We emphasize that this action refers to several violated rights, not only privacy. However, it is powerfully striking that he makes a reference to property and then expresses the "domain of one's own image", giving it a patrimonial consideration to one's own image.

The Court ruled in favor of the appellant. In the sixth recital, it declares the right to privacy of article 19 No. 4 CPR affected. Later, in the seventh recital, he states:

SEVENTH: Similarly, as soon as a photograph and personal data of the appellant were published, it has been affected the right to its own image in its negative variant - expressed in its right to prevent third parties, without their due authorization, from capturing, reproducing or disseminate that image or personal data, whatever the purpose taken into consideration for it-, and included in the guarantee in analysis because it is part of the privacy attribute of the person whose guardianship said rule is in charge-, in the sense that in The sphere of privacy has the power of control and the power to prevent the disclosure of the features that distinguish them as an individual subject, affecting the indicated right in the species.

As we can see, the recital gathers within the notion of own image the disclosure of a photograph and someone's personal data, which may be related, but not the same. Then incorporate both notions into the "sphere of privacy" in terms of controlling distinctive features.

The third ruling, also of protection, Case No. 1.305-2020, dated September 1, emanated from the Puerto Montt Court of Appeals. It is about the publication on Facebook of texts and photographs against the appellant, charging him with crimes and publishing a photograph of his person. Again we find the phenomenon of the "funa".

The Court ruled in favor of the appellant, stating, among other arguments:

FOURTH: That, from reading the impressions of the publications on the social networks Facebook and Instagram, accompanied by the actor, it is possible to conclude that the acts questioned by the appellant, due to their nature and content, possess sufficient aptitude to violate the right to honor of the appellant, by being generically charged with the execution of legally and socially reproached conduct. Indeed, in the publications accompanied by the actor there is a photograph that would correspond to the appellant, associating him with acts of abuse in the pololeo, highlighting with larger letters than the above a "funa" would correspond.

In this case, despite mentioning the existence of a photograph and personal data, he speaks directly of honor without mentioning the right to one's own image, not even within the notion of personal data.

On the other hand, from the point that we could call "administrative jurisprudence", we find two cases related to video cameras, where we see how the right to one's own image is related to personal data. We will take with reference a Spanish case and another that occurred in Chile.

one).- Procedure No. 402/2020, Spanish Agency for Data Protection: in the case of a person who installed cameras on the outskirts of his house, and that allowed him to capture and record people in the street to the point that facilitated their identification, beyond For the purposes of safeguarding its property, the data authority ordered its redirection to its property, among other measures. The important thing is that in his argument he understands the physical image as part of the concept of personal data, as provided in article 4.1 of the General Data Protection Regulation of the European Union (Fundamentals of Law, II).[3]

one).- Audit of the Council for Transparency (Chile): in 2019 an audit was carried out by said entity to the Municipality of Quintero, in relation to the use of municipal surveillance cameras for public security purposes and that they were managed by a contracted company for these purposes. This diligence was carried out due to the misuse of the images of a person, which was clearly identified, and which were filtered affecting said person. The president of the entity, commenting on the situation, stated: “This is an extraordinarily serious situation. Citizens have the right to the protection of their personal data. The image of a person is a sensitive piece of information, which has a higher level of protection ”.[4]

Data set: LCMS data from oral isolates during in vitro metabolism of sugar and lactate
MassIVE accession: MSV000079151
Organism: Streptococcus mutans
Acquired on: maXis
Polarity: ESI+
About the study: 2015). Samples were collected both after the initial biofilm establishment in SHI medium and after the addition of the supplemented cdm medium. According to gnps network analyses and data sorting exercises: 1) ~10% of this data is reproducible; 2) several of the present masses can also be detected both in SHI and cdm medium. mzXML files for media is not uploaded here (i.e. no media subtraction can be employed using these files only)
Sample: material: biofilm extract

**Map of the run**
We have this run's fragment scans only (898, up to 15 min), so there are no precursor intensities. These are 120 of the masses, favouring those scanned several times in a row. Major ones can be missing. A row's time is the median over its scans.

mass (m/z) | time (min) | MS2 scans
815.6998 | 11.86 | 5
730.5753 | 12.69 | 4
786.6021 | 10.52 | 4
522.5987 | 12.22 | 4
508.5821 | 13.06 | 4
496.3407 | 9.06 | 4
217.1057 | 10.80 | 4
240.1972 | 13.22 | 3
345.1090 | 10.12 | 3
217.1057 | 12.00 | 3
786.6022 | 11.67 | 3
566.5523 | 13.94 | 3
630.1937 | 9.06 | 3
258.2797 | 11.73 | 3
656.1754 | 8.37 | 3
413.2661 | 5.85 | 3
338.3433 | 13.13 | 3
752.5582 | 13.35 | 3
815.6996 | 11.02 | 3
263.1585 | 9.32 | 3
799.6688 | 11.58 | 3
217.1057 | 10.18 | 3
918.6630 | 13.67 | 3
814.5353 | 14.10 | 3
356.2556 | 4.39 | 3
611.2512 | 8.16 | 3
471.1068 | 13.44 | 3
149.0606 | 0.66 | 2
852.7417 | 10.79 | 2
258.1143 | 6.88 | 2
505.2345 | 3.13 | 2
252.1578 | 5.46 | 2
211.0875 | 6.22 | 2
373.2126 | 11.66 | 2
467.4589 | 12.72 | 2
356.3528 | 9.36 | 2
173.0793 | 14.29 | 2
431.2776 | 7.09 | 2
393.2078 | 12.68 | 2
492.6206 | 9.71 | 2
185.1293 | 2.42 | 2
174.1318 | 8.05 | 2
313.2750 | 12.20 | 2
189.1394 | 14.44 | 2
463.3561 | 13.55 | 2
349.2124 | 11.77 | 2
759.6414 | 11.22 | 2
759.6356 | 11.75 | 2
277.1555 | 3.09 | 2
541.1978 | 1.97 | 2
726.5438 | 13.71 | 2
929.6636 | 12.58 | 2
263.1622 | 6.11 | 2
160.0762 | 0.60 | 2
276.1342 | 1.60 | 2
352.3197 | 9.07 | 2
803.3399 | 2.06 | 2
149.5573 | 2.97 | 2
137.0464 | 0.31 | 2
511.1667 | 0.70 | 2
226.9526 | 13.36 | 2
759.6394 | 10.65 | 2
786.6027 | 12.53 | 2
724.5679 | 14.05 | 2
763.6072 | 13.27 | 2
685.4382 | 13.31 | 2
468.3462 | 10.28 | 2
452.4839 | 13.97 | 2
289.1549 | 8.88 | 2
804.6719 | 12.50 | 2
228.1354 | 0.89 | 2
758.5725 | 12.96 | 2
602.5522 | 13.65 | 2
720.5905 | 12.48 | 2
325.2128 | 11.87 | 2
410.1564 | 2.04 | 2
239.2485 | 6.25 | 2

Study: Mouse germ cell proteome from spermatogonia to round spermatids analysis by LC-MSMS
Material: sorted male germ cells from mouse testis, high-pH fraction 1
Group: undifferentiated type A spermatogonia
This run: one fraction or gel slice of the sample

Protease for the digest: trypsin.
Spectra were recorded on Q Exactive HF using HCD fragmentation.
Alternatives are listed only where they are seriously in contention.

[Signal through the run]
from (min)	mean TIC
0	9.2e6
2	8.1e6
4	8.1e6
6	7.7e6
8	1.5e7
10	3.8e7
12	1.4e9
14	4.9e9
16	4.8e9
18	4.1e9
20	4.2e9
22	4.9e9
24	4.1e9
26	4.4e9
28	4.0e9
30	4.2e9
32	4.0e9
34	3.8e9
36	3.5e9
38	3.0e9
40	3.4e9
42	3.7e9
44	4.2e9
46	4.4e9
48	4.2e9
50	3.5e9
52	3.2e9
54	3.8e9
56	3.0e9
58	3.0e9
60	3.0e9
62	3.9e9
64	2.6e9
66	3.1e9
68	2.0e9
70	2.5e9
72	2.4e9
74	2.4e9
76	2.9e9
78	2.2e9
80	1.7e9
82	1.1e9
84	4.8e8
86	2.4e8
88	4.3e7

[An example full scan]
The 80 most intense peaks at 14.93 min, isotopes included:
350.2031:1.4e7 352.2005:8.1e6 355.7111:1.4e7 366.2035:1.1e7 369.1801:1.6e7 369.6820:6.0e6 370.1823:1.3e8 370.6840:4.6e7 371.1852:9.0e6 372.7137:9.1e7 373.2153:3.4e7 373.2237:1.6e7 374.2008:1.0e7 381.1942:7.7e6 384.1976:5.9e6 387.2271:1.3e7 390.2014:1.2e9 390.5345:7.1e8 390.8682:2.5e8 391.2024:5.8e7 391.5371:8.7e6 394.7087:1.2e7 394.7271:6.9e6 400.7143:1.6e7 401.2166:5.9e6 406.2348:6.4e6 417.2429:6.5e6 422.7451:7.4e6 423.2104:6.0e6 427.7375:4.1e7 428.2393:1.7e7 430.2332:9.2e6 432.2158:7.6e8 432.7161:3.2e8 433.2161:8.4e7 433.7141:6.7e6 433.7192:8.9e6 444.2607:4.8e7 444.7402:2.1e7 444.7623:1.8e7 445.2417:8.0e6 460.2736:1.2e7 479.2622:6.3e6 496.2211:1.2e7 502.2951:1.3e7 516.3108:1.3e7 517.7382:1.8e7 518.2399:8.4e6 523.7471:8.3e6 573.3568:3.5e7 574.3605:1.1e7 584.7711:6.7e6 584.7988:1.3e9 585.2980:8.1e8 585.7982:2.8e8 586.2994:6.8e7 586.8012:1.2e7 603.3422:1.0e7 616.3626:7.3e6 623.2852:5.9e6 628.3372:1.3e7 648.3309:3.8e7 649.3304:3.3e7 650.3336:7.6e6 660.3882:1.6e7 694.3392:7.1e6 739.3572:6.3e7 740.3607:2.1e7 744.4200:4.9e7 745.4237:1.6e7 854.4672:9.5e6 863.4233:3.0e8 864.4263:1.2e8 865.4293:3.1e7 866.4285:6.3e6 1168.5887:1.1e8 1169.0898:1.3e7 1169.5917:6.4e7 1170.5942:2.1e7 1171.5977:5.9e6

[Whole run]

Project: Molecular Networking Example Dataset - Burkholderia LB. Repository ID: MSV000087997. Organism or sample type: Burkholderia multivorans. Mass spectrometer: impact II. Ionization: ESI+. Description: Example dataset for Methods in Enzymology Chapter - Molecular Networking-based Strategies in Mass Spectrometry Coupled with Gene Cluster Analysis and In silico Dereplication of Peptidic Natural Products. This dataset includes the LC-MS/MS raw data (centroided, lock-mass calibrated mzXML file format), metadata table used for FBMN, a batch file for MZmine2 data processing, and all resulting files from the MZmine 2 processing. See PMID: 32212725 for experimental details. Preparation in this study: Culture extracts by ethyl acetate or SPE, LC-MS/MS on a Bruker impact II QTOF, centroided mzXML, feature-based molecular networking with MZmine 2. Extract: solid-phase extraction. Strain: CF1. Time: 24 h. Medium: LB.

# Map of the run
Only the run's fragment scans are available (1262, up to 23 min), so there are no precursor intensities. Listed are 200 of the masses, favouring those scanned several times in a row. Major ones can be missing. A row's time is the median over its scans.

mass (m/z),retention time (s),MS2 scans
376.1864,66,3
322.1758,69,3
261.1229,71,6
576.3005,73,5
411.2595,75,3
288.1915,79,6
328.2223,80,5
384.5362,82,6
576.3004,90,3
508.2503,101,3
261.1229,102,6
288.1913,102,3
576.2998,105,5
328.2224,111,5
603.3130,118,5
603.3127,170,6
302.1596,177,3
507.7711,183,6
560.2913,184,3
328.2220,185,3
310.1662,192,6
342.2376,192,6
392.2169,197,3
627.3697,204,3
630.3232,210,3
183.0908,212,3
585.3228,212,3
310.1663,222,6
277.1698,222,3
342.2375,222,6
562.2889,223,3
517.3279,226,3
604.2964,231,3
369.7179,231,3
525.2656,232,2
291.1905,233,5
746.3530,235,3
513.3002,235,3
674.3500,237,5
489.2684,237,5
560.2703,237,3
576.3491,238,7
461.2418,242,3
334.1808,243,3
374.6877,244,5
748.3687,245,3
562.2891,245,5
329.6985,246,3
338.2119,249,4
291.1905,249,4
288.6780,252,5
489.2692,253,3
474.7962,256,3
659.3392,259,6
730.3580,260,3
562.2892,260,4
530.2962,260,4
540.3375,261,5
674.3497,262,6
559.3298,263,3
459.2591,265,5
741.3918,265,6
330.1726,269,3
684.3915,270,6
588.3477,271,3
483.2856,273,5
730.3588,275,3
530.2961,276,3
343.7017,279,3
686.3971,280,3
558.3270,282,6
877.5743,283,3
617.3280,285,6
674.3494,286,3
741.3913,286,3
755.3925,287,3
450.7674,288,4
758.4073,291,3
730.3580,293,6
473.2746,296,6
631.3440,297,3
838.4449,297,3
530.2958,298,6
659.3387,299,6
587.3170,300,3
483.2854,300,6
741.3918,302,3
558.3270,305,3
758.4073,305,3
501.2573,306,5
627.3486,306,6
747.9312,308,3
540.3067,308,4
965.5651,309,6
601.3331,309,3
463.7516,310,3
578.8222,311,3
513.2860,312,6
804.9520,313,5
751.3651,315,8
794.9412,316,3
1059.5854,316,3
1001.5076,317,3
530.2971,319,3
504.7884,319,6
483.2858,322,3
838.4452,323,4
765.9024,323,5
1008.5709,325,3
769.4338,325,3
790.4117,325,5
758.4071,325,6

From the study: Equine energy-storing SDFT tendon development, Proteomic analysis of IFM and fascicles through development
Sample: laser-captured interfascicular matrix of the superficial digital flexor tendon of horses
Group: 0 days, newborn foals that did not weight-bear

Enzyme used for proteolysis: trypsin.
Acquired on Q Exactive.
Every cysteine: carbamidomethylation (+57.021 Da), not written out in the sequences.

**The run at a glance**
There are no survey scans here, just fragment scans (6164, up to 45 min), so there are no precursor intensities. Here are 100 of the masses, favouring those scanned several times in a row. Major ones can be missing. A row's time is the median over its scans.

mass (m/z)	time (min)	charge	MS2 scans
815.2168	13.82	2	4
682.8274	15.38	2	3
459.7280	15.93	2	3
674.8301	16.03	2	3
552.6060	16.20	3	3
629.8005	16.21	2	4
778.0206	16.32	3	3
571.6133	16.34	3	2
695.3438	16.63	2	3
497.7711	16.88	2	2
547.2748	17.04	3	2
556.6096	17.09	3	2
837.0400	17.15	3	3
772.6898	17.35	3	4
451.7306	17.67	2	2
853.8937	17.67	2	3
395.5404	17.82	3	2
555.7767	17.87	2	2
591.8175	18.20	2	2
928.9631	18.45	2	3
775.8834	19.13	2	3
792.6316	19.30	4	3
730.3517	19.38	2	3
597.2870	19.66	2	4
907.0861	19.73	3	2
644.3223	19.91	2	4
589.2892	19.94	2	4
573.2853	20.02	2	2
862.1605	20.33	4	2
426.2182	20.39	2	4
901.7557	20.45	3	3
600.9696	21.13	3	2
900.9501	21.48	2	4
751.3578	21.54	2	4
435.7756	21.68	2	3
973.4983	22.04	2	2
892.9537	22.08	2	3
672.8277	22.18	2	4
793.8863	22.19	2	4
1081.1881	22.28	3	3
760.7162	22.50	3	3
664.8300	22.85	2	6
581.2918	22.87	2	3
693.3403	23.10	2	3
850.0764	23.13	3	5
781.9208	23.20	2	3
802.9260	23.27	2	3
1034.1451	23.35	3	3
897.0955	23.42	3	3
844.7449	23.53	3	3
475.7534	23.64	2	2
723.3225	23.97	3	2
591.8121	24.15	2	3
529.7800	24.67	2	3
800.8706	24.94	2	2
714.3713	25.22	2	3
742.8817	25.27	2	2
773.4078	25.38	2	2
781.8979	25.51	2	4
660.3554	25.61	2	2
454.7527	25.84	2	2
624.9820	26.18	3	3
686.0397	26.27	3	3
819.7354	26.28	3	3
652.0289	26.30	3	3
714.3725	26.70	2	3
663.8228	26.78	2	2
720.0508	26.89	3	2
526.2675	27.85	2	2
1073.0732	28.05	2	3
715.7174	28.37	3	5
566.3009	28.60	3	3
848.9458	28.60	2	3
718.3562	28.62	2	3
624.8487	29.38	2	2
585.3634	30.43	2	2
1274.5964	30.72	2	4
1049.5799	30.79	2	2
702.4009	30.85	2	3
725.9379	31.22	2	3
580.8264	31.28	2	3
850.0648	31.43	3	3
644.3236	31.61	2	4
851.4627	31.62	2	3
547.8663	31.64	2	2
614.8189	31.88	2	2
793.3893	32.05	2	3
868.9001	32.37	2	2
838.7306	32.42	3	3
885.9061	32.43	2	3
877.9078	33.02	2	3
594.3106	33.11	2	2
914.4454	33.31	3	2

As we can see in these cases, which are very frequent in Chile, the development of social networks and their misuse, or the use of video cameras (nowadays computer-controlled), will put a strain on the relationship between privacy, honor , personal data (which some jurisprudence still does not recognize as an autonomous right) and the image itself, the latter being a figure not yet understood in the others and which will take time to be clearly delineated.

Surely, the development of information technology and social networks will be a fertile source of new similar cases that will help to outline and establish the right to one's own image, separated from the notion of personal data.

[1] NOGUEIRA, Pablo. “The right to one's own image. Legal nature and its protected aspects ”. Librotecnia, Santiago de Chile. First Edition, 2010. Page 58.

[2] ANGUITA, Pedro. "The Protection of Personal Data and the Right to Private Life". Editorial Jurídica de Chile. 2007. Pages 156 and 157.

[3] Website Spanish Agency for Data Protection, specifically https://www.aepd.es/es/documento/ps-00402-2020.pdf (consulted 13.8.2021).

[4] Council for Transparency Website, specifically https://www.consejotransparencia.cl/cplt-fiscaliza-a-municipio-de-quintero-tras-filtracion-de-datos-personales-grabados-con-camaras-municipales/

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Manuel Vergara Rojas
Lawyer. Degree in Legal Sciences from the University of Valparaíso, Chile (State). He currently works as a Professor in the Law Degree, Viña del Mar Headquarters of the University of Las Americas and assistant in the Law Degree at Andrés Bello University, Viña del Mar Headquarters, in the area of ​​Public Law and Law History. He has published three books and scientific articles on public, computer law and history of law education.